In order to keep everything organized and as universal as possible, your directory should look similar to:

      requirements.txt - optional

In summary, you should fit under data the final CSV that you will use for your data package and the source data into the archive folder. If you need to perform any script to clean and wrangle any bit of the dataset, you have to post it under scripts, preferably with the name, but this is not a convention. The dir/ should contain information about the package, source and licenses (if it applies). On the other hand, scripts/ should talk about the script and any particular information about it.

Note for Python users: Do not forget to create the requirements.txt if you use any special Python package.

As for the Makefile, which allows us to automate the process of maintaining a data package, it should contain a piece of code similar to:



all: data

      python $(SCRIPTDIR)/

            rm -f $(DATADIR)/*

            .PHONY: all data clean

This is telling Python where are the base directories to search for the script and to search for the data and it also tells Python to erase the previous outcomes and store new ones with the new data.

Quality Assurance

At this stage, you should have everything pretty much covered in this simple walk-through, but we advice you to double check your data package by looking for details that make it not machine readable:

  • The common structure of these packages is COUNTRY,YEAR,VALUE. This is not static though. The World Bank of Data usually provides such structure that we generally use COUNTRY,COUNTRY CODE, YEAR, VALUE.
  • We prefer using . rather than , to separate decimal values. We also want to avoid using certain symbols such as %, &, #, ;, :, and a few others that can interfere with the data package.
  • If data is not available, you either make that cell as 0 or NaN.
  • The data package name should be your-package.csv. We rather use - (underscores) to refer to spaces.

By now you can understand why we use programming skills here, since you can basically automate most of these processes.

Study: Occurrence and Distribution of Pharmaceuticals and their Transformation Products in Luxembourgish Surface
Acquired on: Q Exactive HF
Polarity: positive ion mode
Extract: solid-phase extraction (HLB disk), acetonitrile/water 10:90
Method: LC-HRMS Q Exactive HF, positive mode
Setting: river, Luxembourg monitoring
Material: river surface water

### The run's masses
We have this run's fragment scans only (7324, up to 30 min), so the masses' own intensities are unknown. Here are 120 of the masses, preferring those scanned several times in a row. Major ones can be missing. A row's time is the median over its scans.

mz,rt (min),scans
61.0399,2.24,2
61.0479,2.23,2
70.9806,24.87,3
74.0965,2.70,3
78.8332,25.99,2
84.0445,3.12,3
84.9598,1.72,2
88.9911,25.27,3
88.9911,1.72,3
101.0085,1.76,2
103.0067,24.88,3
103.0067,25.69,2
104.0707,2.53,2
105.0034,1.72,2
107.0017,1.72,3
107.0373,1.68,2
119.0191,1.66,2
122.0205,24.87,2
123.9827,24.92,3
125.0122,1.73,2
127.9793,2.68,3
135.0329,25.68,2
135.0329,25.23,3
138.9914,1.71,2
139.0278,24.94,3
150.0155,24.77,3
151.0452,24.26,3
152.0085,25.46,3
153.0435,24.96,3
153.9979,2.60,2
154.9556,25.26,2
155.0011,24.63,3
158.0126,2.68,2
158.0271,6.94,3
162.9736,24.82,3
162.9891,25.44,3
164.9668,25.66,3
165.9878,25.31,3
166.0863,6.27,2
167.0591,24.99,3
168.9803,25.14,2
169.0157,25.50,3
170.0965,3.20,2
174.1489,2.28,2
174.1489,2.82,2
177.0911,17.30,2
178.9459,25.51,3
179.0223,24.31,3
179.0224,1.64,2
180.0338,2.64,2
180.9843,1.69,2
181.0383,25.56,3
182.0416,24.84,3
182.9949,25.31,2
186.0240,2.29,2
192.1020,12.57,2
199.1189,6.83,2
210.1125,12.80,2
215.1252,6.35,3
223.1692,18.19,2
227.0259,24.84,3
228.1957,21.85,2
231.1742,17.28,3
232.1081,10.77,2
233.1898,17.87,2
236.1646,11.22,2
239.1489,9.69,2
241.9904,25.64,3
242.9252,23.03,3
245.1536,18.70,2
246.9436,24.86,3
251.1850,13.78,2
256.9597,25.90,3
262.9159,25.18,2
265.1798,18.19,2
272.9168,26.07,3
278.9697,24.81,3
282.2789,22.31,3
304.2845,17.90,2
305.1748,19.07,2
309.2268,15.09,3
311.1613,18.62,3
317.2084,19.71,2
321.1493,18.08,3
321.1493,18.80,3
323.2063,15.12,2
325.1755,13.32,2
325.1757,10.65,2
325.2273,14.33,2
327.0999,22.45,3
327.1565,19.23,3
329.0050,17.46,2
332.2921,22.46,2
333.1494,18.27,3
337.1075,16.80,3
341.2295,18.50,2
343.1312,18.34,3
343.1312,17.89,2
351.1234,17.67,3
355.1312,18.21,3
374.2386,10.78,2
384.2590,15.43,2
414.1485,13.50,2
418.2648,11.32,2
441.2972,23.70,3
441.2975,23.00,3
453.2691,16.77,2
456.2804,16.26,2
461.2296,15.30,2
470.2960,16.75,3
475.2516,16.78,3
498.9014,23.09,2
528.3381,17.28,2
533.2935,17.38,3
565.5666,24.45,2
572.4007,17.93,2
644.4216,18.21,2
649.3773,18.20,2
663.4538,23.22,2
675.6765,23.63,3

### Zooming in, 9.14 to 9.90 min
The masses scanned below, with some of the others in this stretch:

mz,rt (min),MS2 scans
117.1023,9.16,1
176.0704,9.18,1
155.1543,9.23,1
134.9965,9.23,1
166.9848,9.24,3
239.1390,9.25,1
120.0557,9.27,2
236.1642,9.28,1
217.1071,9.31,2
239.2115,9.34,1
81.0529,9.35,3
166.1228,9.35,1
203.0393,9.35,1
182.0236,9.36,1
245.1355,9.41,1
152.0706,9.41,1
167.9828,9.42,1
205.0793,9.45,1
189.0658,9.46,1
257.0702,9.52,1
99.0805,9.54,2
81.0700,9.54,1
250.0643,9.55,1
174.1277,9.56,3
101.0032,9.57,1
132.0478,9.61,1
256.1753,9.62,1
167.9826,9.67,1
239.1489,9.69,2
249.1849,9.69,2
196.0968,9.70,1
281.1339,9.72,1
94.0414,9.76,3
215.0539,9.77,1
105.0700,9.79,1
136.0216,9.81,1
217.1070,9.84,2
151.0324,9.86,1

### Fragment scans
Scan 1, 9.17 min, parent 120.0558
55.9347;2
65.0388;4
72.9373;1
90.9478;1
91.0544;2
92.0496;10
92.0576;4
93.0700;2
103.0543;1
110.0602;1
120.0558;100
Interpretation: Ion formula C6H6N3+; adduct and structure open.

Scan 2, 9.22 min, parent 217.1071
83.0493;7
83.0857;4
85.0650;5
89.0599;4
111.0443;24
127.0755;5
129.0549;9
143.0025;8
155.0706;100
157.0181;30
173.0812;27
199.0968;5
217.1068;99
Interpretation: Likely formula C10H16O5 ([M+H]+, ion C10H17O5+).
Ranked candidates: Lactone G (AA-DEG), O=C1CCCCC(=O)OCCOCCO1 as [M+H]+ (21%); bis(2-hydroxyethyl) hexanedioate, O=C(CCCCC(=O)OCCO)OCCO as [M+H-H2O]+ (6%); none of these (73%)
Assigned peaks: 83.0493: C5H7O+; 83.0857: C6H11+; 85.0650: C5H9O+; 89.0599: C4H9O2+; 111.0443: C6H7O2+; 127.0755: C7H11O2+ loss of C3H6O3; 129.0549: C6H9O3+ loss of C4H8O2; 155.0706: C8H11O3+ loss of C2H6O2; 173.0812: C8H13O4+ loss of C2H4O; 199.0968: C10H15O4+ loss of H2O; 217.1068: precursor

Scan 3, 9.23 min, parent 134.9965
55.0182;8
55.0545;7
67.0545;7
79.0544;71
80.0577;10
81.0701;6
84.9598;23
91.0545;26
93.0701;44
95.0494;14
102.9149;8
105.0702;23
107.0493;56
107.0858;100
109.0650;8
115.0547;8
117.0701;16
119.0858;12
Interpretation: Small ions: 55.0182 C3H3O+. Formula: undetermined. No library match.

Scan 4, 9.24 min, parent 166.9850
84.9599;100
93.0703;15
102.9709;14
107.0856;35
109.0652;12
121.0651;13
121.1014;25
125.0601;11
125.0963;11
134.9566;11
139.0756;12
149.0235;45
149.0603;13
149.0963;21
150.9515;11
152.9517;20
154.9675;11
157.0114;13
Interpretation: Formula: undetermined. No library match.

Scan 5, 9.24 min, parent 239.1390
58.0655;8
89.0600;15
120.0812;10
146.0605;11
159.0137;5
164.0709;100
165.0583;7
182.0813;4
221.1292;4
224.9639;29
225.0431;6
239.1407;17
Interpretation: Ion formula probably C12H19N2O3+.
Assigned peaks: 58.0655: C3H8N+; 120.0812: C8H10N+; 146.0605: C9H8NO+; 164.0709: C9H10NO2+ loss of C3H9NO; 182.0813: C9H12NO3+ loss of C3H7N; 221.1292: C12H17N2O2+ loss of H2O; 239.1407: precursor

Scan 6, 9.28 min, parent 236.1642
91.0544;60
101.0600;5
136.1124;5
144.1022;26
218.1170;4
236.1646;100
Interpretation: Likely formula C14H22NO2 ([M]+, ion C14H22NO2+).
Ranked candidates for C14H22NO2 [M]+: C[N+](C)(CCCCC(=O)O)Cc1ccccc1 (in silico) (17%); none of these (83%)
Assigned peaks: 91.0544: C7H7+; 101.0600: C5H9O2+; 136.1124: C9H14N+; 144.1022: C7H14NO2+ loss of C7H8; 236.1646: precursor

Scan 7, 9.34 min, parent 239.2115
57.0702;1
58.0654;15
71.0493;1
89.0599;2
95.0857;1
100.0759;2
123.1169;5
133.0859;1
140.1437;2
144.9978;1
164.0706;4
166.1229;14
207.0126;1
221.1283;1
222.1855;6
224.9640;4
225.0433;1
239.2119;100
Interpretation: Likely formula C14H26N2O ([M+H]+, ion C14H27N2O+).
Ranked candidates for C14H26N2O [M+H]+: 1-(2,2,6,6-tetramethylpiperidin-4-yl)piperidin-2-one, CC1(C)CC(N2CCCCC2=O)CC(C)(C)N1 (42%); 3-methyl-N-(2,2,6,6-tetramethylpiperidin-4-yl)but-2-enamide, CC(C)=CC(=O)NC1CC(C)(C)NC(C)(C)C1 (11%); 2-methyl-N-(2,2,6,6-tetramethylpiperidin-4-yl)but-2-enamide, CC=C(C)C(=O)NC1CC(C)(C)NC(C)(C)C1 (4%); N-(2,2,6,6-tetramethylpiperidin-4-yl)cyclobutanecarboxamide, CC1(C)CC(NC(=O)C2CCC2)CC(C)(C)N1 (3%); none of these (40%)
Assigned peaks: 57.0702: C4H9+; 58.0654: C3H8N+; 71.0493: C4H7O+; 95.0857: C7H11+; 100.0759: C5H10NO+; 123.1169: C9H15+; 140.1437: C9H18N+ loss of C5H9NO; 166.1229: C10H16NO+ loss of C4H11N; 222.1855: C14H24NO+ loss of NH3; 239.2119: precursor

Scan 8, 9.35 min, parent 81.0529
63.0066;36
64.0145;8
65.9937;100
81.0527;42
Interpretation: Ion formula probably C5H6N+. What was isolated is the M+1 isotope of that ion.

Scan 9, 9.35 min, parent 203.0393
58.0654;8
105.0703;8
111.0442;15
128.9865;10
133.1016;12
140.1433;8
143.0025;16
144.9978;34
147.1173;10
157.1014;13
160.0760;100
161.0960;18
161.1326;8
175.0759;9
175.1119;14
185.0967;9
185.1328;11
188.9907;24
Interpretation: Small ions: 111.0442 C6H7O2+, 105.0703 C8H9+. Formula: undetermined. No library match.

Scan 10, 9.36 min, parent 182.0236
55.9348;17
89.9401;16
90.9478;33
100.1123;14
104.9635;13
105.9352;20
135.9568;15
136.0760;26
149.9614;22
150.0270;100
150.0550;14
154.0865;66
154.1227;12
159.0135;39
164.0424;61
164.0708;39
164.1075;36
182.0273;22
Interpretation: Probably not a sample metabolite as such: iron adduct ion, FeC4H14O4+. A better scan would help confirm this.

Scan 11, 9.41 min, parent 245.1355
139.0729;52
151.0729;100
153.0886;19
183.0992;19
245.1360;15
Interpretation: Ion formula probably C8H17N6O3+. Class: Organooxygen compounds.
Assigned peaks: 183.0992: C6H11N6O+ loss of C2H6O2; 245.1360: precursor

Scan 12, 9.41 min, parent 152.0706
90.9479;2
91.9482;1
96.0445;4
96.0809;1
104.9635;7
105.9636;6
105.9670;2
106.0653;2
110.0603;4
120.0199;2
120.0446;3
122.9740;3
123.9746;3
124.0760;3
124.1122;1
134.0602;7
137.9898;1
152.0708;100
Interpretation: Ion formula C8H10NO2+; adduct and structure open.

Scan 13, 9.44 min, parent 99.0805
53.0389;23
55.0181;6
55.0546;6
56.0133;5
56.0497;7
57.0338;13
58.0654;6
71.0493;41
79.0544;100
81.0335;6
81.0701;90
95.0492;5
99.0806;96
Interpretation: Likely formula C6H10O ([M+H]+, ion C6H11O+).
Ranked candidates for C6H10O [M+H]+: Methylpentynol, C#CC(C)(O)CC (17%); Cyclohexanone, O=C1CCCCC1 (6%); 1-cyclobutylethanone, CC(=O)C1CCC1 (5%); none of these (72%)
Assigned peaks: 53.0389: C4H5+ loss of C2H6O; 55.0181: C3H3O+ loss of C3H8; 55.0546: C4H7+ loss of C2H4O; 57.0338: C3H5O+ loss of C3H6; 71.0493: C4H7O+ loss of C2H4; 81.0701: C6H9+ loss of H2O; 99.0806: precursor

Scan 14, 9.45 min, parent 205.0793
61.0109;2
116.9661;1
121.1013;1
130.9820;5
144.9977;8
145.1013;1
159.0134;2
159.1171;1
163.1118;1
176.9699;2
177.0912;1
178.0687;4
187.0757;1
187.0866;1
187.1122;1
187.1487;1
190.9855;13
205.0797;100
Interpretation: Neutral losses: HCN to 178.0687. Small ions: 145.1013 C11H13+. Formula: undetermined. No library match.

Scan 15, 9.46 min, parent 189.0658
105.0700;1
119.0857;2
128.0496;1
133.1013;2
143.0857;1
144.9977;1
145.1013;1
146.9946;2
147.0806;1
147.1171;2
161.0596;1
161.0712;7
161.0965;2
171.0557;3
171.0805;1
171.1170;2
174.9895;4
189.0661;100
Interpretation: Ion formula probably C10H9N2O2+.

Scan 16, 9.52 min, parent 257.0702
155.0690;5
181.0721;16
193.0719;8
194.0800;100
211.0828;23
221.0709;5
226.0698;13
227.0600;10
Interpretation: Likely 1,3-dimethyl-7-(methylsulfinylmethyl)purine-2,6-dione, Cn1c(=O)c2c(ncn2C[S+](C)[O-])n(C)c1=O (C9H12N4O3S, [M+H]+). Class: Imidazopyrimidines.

From an API

Another common method to get data is from an API. The process is very similar, although can load the data directly to your Python script. In other words, if you recurr to an API, you can actually fasten this process even more.

Lets take another example and assume we want to retrieve data about the GINI Index over time, like we did here.

There are two ways you can get data from the World Bank:

  1. Downloading the CSV file manually, in the indicator page - in the case of the GINI, that would be Or

  2. Use their API.

The first method requires that you download the .CSV as the picture bellow demonstrates and then you have to repeat the process as described above. Download as CSV

The second method, speeds a lot of this process.

To build an API query, you will have to tell Python the base URL, then the special part of the URL you want and the format. In the case of the World Bank of Data and the GINI Index, you will to have a similar script:

import pandas as pd

apiBase = ""
apiIndicator = "SI.POV.GINI"    # This can be changed to any other indicator
FILE_NAME = 'gini-index.csv'
source = apiBase+apiIndicator+"?format=csv"

def main():
    giniIndex = pd.read_csv(source)
    giniIndex.to_csv('archive/gini-index.csv', sep=",", index_col=0, index=False) 

What this does is fetches the .CSV file from the API, the pandas package reads it as a dataframe and the script then stores it as a .CSV file. However, this is not the end case, as you will need to revise the data and perform the same tasks to ensure quality on these packages.